Sometimes researching pieces within our collections throws up some truly fascinating stories. They are engrossing and perhaps take up far too much of our time and this story is no exception.
It relates to a portrait medallion by James Tassie of Admiral Sir John Lindsay (1737 – 1788), a British naval officer.
His tours of duty took him to many places including the East and West Indies and while away he was not averse to sowing his wild oats – a bit of a bounder really but we will come back to that shortly!
He served in the Seven Year’s War, was the very first commander of HMS Victory (if only for a short period of time) and was awarded the Order of the Bath at the relatively young age of 33.
His sister Margaret Lindsay eloped with and later married the artist Allan Ramsay as his second wife; something her father never forgave her for.
As already mentioned Lindsay took full advantage of being away from home. By the end of his life he had had three illegitimate children by three different women but it is his daughter Elizabeth Dido Belle that has fascinated us and many others alike. Her mother, also thought to have been called Belle, had been an enslaved african. Dido was brought to England as a young child to the home of Lindsay’s Uncle, William Murray, the 1st Earl of Mansfield and an eminent barrister, judge and politician. He and his wife were childless and were raising his niece Lady Elizabeth Murray after her own mother had died. As Dido and Elizabeth were a similar age it is likely that William and his wife took Dido in as a playmate for Elizabeth. She spent 30 years at the family home Kenwood House in Hampstead, London.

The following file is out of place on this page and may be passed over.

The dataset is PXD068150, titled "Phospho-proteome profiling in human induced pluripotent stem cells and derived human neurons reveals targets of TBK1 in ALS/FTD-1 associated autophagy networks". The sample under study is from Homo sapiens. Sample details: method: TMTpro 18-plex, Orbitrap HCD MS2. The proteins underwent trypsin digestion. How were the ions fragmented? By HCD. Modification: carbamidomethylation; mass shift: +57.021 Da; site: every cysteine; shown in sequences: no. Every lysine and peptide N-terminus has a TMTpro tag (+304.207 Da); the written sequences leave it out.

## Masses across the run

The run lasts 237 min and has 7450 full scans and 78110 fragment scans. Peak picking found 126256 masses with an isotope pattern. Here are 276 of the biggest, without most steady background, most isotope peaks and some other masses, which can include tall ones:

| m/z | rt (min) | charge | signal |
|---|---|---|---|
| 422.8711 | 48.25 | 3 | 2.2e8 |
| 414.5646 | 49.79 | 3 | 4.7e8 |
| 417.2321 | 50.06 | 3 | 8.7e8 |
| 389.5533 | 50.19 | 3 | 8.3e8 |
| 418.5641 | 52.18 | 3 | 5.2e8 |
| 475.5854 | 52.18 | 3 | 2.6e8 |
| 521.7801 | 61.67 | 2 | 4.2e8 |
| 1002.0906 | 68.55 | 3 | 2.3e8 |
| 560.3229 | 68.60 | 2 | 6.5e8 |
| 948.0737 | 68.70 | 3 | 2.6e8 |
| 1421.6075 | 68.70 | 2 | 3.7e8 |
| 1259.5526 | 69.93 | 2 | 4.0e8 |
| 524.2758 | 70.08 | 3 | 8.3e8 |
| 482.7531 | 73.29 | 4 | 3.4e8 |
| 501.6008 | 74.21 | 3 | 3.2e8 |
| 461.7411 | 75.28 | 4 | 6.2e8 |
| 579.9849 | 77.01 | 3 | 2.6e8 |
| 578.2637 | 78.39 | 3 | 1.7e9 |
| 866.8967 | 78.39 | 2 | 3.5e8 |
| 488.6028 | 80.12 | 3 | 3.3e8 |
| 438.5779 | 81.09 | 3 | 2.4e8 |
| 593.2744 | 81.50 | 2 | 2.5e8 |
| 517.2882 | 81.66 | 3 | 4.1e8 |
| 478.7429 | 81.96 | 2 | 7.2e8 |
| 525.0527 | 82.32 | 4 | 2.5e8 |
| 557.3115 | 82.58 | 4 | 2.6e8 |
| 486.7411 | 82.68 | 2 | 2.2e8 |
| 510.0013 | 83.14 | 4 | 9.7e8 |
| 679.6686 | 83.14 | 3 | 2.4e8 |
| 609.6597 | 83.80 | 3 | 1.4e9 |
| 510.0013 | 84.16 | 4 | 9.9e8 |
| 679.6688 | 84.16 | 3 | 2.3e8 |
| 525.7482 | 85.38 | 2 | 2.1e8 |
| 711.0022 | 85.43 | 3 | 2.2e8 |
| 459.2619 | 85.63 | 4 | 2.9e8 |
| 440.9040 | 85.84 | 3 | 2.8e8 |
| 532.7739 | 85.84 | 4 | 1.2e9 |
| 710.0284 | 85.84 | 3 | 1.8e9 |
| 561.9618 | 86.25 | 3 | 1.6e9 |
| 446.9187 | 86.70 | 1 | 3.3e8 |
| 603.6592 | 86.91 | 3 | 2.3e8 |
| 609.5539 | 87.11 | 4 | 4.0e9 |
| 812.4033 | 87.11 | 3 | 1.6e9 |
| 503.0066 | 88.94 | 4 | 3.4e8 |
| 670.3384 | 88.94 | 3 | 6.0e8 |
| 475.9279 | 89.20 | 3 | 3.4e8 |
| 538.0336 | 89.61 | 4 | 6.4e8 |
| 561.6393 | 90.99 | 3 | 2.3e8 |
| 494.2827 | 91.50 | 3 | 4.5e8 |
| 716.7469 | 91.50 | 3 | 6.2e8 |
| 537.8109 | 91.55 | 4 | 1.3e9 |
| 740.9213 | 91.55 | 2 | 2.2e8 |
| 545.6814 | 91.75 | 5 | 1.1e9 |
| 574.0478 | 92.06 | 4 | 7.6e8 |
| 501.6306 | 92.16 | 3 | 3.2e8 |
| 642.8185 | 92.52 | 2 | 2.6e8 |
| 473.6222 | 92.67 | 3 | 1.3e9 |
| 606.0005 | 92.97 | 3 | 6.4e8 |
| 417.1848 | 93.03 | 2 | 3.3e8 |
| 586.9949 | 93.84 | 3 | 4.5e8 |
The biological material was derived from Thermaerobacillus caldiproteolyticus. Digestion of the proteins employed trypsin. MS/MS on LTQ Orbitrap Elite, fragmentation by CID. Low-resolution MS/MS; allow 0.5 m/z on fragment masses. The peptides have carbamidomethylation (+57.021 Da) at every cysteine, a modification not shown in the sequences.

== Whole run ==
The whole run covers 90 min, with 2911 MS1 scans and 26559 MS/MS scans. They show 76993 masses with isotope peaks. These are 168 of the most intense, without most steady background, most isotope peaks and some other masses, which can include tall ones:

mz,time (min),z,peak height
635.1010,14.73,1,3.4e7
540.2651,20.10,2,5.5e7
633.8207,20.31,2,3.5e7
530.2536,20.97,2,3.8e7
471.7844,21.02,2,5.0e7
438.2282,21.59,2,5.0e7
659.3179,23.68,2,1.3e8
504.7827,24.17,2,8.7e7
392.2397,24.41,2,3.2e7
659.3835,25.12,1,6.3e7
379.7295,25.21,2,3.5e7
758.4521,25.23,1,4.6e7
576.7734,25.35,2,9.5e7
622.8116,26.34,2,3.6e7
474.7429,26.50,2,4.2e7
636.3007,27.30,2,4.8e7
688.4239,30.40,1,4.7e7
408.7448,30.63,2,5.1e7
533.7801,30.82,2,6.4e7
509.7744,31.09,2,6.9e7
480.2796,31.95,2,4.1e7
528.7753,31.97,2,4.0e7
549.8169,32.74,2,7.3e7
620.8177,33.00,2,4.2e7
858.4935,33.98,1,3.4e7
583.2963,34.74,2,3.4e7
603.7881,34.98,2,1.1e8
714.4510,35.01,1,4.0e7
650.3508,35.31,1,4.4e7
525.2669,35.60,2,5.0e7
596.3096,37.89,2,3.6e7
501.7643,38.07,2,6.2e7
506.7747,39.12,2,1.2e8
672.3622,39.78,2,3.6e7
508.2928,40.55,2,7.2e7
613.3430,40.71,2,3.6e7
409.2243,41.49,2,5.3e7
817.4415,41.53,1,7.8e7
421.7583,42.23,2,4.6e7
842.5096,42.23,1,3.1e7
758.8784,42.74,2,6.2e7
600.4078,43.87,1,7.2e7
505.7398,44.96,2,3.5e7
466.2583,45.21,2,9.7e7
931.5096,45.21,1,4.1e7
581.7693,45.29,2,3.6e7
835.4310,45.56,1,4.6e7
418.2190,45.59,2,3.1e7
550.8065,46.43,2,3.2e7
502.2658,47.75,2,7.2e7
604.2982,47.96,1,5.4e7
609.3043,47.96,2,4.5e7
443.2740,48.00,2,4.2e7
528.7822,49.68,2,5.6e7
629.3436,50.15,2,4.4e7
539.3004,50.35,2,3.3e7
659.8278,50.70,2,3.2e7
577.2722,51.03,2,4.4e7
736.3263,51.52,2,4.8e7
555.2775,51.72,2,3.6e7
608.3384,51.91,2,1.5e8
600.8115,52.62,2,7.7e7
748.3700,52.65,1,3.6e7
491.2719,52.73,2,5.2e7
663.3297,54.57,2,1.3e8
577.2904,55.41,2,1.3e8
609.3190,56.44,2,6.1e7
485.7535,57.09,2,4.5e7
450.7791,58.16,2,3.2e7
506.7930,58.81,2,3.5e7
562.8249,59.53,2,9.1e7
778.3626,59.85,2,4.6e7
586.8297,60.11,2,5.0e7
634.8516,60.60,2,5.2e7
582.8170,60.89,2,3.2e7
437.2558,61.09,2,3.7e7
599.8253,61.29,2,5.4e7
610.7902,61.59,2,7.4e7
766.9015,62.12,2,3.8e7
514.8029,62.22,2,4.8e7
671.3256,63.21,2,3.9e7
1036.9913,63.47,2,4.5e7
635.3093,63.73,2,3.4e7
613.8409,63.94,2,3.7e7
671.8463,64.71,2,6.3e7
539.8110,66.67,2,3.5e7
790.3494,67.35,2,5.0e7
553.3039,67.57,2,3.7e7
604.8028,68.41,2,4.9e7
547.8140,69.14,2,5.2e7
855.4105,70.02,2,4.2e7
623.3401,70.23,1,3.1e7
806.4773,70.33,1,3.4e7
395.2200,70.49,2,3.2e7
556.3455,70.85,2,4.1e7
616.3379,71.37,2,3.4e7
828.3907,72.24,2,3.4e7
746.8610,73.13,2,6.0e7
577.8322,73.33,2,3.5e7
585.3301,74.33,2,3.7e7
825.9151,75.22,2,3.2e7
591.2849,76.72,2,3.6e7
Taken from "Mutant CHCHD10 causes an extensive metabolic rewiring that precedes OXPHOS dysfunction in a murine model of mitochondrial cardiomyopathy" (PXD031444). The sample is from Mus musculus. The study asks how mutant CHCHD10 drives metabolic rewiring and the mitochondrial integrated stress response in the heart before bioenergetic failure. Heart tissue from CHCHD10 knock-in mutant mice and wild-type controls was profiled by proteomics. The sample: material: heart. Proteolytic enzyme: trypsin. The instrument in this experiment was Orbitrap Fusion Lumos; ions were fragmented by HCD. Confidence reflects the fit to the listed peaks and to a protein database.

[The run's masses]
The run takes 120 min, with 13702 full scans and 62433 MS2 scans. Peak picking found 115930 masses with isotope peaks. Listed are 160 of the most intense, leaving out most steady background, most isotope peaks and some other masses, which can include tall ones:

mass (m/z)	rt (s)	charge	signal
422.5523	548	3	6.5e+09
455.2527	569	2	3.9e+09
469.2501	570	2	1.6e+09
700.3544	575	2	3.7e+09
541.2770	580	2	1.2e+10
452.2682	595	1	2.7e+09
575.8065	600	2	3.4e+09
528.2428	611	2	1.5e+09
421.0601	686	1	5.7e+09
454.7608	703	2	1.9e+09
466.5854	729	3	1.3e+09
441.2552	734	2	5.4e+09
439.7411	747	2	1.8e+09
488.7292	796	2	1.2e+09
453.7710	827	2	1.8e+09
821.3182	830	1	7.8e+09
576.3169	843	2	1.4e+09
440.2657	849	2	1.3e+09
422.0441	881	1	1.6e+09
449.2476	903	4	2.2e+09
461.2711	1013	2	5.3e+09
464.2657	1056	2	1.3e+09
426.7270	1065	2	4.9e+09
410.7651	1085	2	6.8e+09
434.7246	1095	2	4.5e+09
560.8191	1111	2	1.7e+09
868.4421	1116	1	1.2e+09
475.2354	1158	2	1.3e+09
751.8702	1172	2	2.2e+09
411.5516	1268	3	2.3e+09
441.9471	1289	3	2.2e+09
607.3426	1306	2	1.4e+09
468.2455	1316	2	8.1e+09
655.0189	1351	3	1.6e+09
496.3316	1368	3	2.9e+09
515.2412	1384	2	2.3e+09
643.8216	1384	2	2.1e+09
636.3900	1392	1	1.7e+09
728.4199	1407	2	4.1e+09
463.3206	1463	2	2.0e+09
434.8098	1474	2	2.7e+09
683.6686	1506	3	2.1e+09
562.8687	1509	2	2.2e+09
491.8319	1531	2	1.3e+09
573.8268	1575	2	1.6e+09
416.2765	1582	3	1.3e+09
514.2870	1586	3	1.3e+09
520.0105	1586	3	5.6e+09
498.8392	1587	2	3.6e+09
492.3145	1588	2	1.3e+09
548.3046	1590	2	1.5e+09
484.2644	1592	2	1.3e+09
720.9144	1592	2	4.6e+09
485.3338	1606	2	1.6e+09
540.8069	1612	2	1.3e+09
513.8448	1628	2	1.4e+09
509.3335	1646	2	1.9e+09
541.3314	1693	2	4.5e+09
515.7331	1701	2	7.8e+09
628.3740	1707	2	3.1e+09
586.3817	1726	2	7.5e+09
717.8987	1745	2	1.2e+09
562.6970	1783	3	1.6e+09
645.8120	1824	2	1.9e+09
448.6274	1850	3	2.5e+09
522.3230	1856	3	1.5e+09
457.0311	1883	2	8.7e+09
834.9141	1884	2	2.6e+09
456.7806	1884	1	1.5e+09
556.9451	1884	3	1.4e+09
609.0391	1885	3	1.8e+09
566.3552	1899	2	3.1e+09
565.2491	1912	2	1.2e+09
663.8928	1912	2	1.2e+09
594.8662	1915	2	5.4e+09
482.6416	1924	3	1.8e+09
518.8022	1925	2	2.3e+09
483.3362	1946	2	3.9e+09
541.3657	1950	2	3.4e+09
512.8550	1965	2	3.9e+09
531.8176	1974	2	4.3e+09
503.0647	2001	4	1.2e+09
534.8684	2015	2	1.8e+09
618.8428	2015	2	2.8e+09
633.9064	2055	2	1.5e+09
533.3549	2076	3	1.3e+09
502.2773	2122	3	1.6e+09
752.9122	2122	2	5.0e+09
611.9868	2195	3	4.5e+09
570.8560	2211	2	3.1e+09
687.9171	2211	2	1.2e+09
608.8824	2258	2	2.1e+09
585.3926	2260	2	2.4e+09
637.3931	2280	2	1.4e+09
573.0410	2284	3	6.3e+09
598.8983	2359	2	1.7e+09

Can you imagine how this was viewed within the social elite that surrounded the family? This was an illegitimate, mixed race, young girl who lived, not as a slave, but as a member of the family. She was educated and privileged to most but not all the families’ lifestyle. She was not permitted to attend dinner with guests but was allowed to have coffee with the ladies in the drawing room afterwards. She was given the responsibility of the estate’s dairy and poultry yards and helped Murray with his correspondence.
She later married and had three sons but died at the age of 43.
The existence of Belle at Kenwood would have undoubtably influenced Murray’s views on slavery. As Lord Chief Justice of England and Wales his ruling in ‘Somersett’s Case’ was by many considered influential in the process of abolishing the Slave Trade.
The portrait you see above is by an unknown artist but it was originally thought to be by Johann Zoffany. It shows Dido and Elizabeth and is a charming depiction of two good friends. It is still held by the family and resides at the family seat, Scone Palace in Perth, Scotland.
We are very excited to report that the story of Dido’s life has been made into a movie. It is directed by Amma Asante and stars Gugu Mbatha Raw as Dido. It was released in the autumn of 2013.
The portrait medallion of Admiral Sir John Lindsay is by James Tassie.